Crime

Mother sobs as Macon teen sentenced for killing his uncle in burglary gone wrong

Mother wails as Macon judge sends teenage killer away for life

A Bibb County jury on Friday, Sept. 13, 2019, decided the fate of an 18-year-old Macon man who went on trial for murder in the shooting death of his uncle, James Robert Young Jr., in June 2017 in east Macon. Judge Howard Z. Simms lectured the killer.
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A Bibb County jury on Friday, Sept. 13, 2019, decided the fate of an 18-year-old Macon man who went on trial for murder in the shooting death of his uncle, James Robert Young Jr., in June 2017 in east Macon. Judge Howard Z. Simms lectured the killer.

A Macon teenager was found guilty of murder and burglary Friday in an unusual case, in which the intended target, a Macon woman, was not the person shot to death, prosecutors said.

The woman, a Macon fifth-grade teacher, had been home alone, sleeping late one morning in June 2017. She was awakened by the chime of her doorbell, which then rang again. By the time she could get dressed to answer it, a pair of intruders who’d apparently thought no one was home had kicked in her door and were hauling off her TV.

Upon seeing her inside the house, the surprised bandits headed for the door. But one of them had a gun, prosecutors have said, and that gunman, armed with a 40-caliber Glock pistol, aimed at the teacher.

When he squeezed the trigger, the gunman’s accomplice by chance stepped into the bullet’s path. The bullet struck James Robert Young Jr., 41, in the forehead, passing through the front of his brand-new New Orleans Saints hat, killing him.

The shooter in that June 19, 2017, incident was Young’s nephew, Aurie Mathis, who was 16 at the time. Now 18, Mathis went on trial this week facing murder and burglary charges.

At midday Friday, after a day and a half of testimony, jurors deliberated for about 90 minutes before finding Mathis guilty of murder and burglary.

Earlier this week, prosecutors had offered a plea deal to Mathis: plead guilty and serve 30 years before becoming eligible for parole. But Judge Howard Z. Simms informed Mathis at the time that Mathis risked a sentence of those 30 years plus 20 more were he convicted of murder and burglary at trial.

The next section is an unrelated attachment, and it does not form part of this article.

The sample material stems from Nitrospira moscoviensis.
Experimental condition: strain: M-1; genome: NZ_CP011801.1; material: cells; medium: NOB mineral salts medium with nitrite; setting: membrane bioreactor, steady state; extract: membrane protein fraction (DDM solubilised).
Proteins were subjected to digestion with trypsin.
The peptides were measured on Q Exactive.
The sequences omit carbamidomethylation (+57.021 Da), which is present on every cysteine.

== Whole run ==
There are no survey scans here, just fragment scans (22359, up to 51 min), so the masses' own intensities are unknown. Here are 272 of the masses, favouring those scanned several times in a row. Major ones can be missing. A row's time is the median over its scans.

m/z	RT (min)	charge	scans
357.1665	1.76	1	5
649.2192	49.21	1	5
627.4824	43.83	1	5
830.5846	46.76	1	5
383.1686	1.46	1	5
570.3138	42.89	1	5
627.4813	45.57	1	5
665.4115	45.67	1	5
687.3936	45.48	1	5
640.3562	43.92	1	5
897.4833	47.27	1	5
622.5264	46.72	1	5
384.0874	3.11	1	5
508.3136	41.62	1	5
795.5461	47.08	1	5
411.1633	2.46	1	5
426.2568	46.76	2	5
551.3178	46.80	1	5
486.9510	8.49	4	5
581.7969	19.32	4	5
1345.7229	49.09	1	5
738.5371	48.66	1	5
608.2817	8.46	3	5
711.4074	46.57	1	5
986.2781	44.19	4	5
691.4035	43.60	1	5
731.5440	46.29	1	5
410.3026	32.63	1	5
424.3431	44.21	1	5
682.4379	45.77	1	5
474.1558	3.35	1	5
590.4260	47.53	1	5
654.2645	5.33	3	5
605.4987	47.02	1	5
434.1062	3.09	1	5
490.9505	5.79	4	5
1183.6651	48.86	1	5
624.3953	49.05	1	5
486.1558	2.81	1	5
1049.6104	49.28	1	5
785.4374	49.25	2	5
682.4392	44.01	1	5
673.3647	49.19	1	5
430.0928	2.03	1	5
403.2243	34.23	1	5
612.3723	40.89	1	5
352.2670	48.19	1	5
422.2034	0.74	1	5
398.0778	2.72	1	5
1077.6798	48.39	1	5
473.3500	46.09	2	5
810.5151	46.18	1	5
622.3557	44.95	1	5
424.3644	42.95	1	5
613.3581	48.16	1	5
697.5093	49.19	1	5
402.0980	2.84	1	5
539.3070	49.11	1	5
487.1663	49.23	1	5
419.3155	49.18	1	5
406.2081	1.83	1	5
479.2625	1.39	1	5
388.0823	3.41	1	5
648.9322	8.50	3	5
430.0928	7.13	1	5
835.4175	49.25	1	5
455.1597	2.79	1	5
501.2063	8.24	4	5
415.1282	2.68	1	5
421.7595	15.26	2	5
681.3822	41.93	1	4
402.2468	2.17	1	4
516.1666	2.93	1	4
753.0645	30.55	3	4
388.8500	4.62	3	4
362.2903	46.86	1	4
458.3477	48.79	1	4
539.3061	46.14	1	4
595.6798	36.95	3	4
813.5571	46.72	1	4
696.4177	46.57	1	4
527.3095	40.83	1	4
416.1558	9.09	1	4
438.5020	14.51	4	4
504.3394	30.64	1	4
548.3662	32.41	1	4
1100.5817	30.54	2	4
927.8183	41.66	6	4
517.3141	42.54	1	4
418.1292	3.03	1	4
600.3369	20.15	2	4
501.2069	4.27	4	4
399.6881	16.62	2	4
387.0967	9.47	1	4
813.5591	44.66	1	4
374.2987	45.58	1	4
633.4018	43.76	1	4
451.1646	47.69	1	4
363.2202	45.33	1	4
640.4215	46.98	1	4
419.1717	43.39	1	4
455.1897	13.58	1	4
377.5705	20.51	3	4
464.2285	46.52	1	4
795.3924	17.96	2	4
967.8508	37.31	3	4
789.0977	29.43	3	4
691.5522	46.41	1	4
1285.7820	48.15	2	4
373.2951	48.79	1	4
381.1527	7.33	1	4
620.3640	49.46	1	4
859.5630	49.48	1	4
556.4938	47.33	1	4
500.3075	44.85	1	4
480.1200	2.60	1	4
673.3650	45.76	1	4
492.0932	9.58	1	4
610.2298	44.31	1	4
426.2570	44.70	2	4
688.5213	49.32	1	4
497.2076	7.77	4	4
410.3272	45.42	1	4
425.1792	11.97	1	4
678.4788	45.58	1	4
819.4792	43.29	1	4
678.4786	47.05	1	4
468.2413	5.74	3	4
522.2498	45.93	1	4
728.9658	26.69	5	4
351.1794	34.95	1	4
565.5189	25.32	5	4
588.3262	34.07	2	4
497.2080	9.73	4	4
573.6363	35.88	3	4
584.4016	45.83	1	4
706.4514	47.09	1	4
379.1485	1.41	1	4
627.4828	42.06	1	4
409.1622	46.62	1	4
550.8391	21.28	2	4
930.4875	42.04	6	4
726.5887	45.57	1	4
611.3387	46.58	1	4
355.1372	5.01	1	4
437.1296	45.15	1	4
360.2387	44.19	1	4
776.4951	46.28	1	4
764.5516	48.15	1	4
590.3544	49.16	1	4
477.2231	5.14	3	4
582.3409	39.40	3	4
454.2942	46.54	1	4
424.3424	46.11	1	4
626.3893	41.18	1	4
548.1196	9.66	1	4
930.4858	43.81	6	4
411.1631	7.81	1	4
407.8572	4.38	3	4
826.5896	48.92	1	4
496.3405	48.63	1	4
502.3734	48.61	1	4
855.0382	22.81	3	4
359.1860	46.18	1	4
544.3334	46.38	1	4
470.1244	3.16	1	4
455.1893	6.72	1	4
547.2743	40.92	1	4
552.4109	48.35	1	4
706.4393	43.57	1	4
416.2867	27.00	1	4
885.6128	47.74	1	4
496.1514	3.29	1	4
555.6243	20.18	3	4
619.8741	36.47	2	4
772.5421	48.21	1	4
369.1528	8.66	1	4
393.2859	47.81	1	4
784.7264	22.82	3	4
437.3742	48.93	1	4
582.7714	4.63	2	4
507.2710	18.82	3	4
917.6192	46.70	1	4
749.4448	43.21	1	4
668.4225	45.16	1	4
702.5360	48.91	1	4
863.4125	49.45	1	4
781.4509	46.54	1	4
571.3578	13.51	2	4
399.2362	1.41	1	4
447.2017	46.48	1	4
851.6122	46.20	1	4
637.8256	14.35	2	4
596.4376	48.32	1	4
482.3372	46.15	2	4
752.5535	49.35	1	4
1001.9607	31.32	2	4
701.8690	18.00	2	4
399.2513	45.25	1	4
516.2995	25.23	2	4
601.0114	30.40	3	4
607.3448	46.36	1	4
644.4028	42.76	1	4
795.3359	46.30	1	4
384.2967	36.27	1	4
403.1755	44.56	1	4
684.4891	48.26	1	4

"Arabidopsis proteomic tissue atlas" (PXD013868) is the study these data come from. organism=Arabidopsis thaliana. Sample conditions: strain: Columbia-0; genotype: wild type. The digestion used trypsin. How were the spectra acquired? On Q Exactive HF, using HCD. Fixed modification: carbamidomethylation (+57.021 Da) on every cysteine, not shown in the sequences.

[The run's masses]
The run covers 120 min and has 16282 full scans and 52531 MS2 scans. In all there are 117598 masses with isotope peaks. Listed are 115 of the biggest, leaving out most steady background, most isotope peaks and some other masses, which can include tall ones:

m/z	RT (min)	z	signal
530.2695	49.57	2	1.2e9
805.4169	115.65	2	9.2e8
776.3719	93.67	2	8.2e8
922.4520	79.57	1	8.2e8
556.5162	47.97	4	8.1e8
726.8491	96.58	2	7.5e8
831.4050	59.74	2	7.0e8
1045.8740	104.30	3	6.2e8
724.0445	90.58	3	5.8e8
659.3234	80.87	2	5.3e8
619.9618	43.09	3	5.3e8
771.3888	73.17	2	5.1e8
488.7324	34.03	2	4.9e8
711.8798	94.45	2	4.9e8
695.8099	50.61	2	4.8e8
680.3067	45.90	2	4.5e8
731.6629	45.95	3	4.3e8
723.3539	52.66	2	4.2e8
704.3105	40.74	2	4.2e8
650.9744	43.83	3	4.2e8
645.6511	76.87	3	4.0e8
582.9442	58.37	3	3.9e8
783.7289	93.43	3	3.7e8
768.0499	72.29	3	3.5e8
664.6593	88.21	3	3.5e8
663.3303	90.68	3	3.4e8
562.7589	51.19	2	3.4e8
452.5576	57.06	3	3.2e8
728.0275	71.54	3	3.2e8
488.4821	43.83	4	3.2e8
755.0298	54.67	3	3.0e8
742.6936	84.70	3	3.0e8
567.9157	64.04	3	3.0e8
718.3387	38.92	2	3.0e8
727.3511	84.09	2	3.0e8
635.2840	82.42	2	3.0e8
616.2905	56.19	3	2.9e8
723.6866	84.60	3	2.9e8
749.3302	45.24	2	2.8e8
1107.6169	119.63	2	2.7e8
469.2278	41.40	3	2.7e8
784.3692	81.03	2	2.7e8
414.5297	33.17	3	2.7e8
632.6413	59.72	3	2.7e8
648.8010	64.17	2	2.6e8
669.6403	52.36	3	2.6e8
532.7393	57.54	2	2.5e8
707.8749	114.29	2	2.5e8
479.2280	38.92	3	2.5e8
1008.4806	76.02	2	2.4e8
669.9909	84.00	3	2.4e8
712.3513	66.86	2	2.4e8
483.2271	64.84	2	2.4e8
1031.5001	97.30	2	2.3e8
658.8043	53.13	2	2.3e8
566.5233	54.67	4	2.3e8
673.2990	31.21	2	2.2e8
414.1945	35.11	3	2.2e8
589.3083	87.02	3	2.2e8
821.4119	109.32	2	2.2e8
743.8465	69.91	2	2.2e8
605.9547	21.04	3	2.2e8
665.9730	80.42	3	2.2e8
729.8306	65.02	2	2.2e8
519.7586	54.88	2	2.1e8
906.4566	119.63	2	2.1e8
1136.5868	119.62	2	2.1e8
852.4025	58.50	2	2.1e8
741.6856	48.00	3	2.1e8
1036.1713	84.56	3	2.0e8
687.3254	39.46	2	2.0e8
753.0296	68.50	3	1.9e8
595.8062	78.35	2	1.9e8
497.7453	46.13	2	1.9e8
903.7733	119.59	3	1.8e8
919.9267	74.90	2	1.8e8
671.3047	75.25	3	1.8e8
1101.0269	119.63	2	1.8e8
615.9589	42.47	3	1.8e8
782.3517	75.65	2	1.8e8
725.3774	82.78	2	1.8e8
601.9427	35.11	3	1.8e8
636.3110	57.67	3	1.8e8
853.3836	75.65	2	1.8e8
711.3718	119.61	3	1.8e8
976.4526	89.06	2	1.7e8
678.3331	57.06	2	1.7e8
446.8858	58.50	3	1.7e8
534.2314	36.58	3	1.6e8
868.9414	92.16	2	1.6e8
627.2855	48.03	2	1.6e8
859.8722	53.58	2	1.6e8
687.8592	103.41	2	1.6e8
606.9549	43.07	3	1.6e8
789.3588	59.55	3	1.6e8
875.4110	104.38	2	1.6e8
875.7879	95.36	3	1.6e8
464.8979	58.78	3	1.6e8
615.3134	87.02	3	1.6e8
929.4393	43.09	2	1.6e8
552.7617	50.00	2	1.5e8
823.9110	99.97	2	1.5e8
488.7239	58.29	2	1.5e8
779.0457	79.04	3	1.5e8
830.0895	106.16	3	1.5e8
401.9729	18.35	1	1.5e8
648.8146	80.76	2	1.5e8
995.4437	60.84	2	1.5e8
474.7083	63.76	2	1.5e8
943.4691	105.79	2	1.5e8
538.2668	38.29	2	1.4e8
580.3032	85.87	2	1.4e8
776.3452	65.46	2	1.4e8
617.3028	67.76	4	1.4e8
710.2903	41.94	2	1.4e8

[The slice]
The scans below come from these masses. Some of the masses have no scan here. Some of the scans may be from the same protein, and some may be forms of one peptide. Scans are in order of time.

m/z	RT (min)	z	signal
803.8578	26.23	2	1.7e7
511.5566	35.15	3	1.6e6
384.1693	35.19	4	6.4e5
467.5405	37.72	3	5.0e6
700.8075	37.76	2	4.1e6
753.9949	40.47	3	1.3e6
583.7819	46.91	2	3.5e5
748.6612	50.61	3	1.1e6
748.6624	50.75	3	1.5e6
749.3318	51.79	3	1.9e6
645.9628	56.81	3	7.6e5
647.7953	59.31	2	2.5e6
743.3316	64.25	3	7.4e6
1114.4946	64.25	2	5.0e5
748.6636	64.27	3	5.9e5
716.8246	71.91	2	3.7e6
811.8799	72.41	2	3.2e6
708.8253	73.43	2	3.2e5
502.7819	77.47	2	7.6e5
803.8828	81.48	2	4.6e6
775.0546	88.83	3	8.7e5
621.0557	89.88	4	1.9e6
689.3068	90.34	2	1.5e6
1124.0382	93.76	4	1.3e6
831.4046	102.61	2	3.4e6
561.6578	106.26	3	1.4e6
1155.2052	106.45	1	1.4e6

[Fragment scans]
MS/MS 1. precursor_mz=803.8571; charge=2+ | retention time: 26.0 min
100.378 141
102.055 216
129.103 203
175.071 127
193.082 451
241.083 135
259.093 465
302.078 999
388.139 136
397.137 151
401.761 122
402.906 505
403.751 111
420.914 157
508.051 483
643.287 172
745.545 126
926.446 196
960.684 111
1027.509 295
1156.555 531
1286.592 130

Mathis’ attorney, Melvin Raines, had told jurors earlier in the week that Mathis’ parents claimed their son was asleep the morning the killing happened, that he often slept all day.

Though the schoolteacher victim could not identify Mathis in a photo lineup, other witness testimony and evidence the police collected put Mathis at the scene.

Young, Mathis’ uncle, had picked Mathis up the morning of the slaying, driven to an eastside neighborhood on Bradstone Circle, off Millerfield Road near Bowden Golf Course, and the pair had busted into the teacher’s home.

Mathis chose not to take the stand.

Aurie Mathis, 18, shown here about to leave court on Thursday in Bibb County Superior Court. Mathis was on trial for the June 2017 slaying of his uncle, James Robert Young Jr., 41, during a burglary that prosecutors allege the pair were committing.

During her closing argument to the jury, prosecutor Dorothy Hull portrayed Mathis as a partner in crime with his uncle and said it was Mathis who “made the decision to pull the trigger, ... the conscious and cold-hearted decision to kill, and kill he did.”

When it came time to sentence Mathis, the judge said what galled him most was that Mathis had tried to steal from someone who had worked for what she had.

“I guess getting a job would have interfered with your video-game-playing time, sleeping all day,” Simms said.

What was more, the judge went on, was that the victim had found someone invading her home and “you tried to kill her for no other reason than that she had the temerity to be in her own home, minding her own business.”

Simms said the punishment would have been stiffer had Mathis been older than 16 at the time and been eligible for a life-without-parole sentence.

“I would do it in a second,” the judge said. “But I can’t, so I’m gonna do the next best thing.”

And with that he sent Mathis away for what will likely be at least 50 years, and Mathis’ mother, seated in the courtroom behind him, wailed.

Joe Kovac Jr. covers crime and courts for The Telegraph with an eye for human-interest stories. A Warner Robins native, he joined the paper in 1991 after graduating from the University of Georgia.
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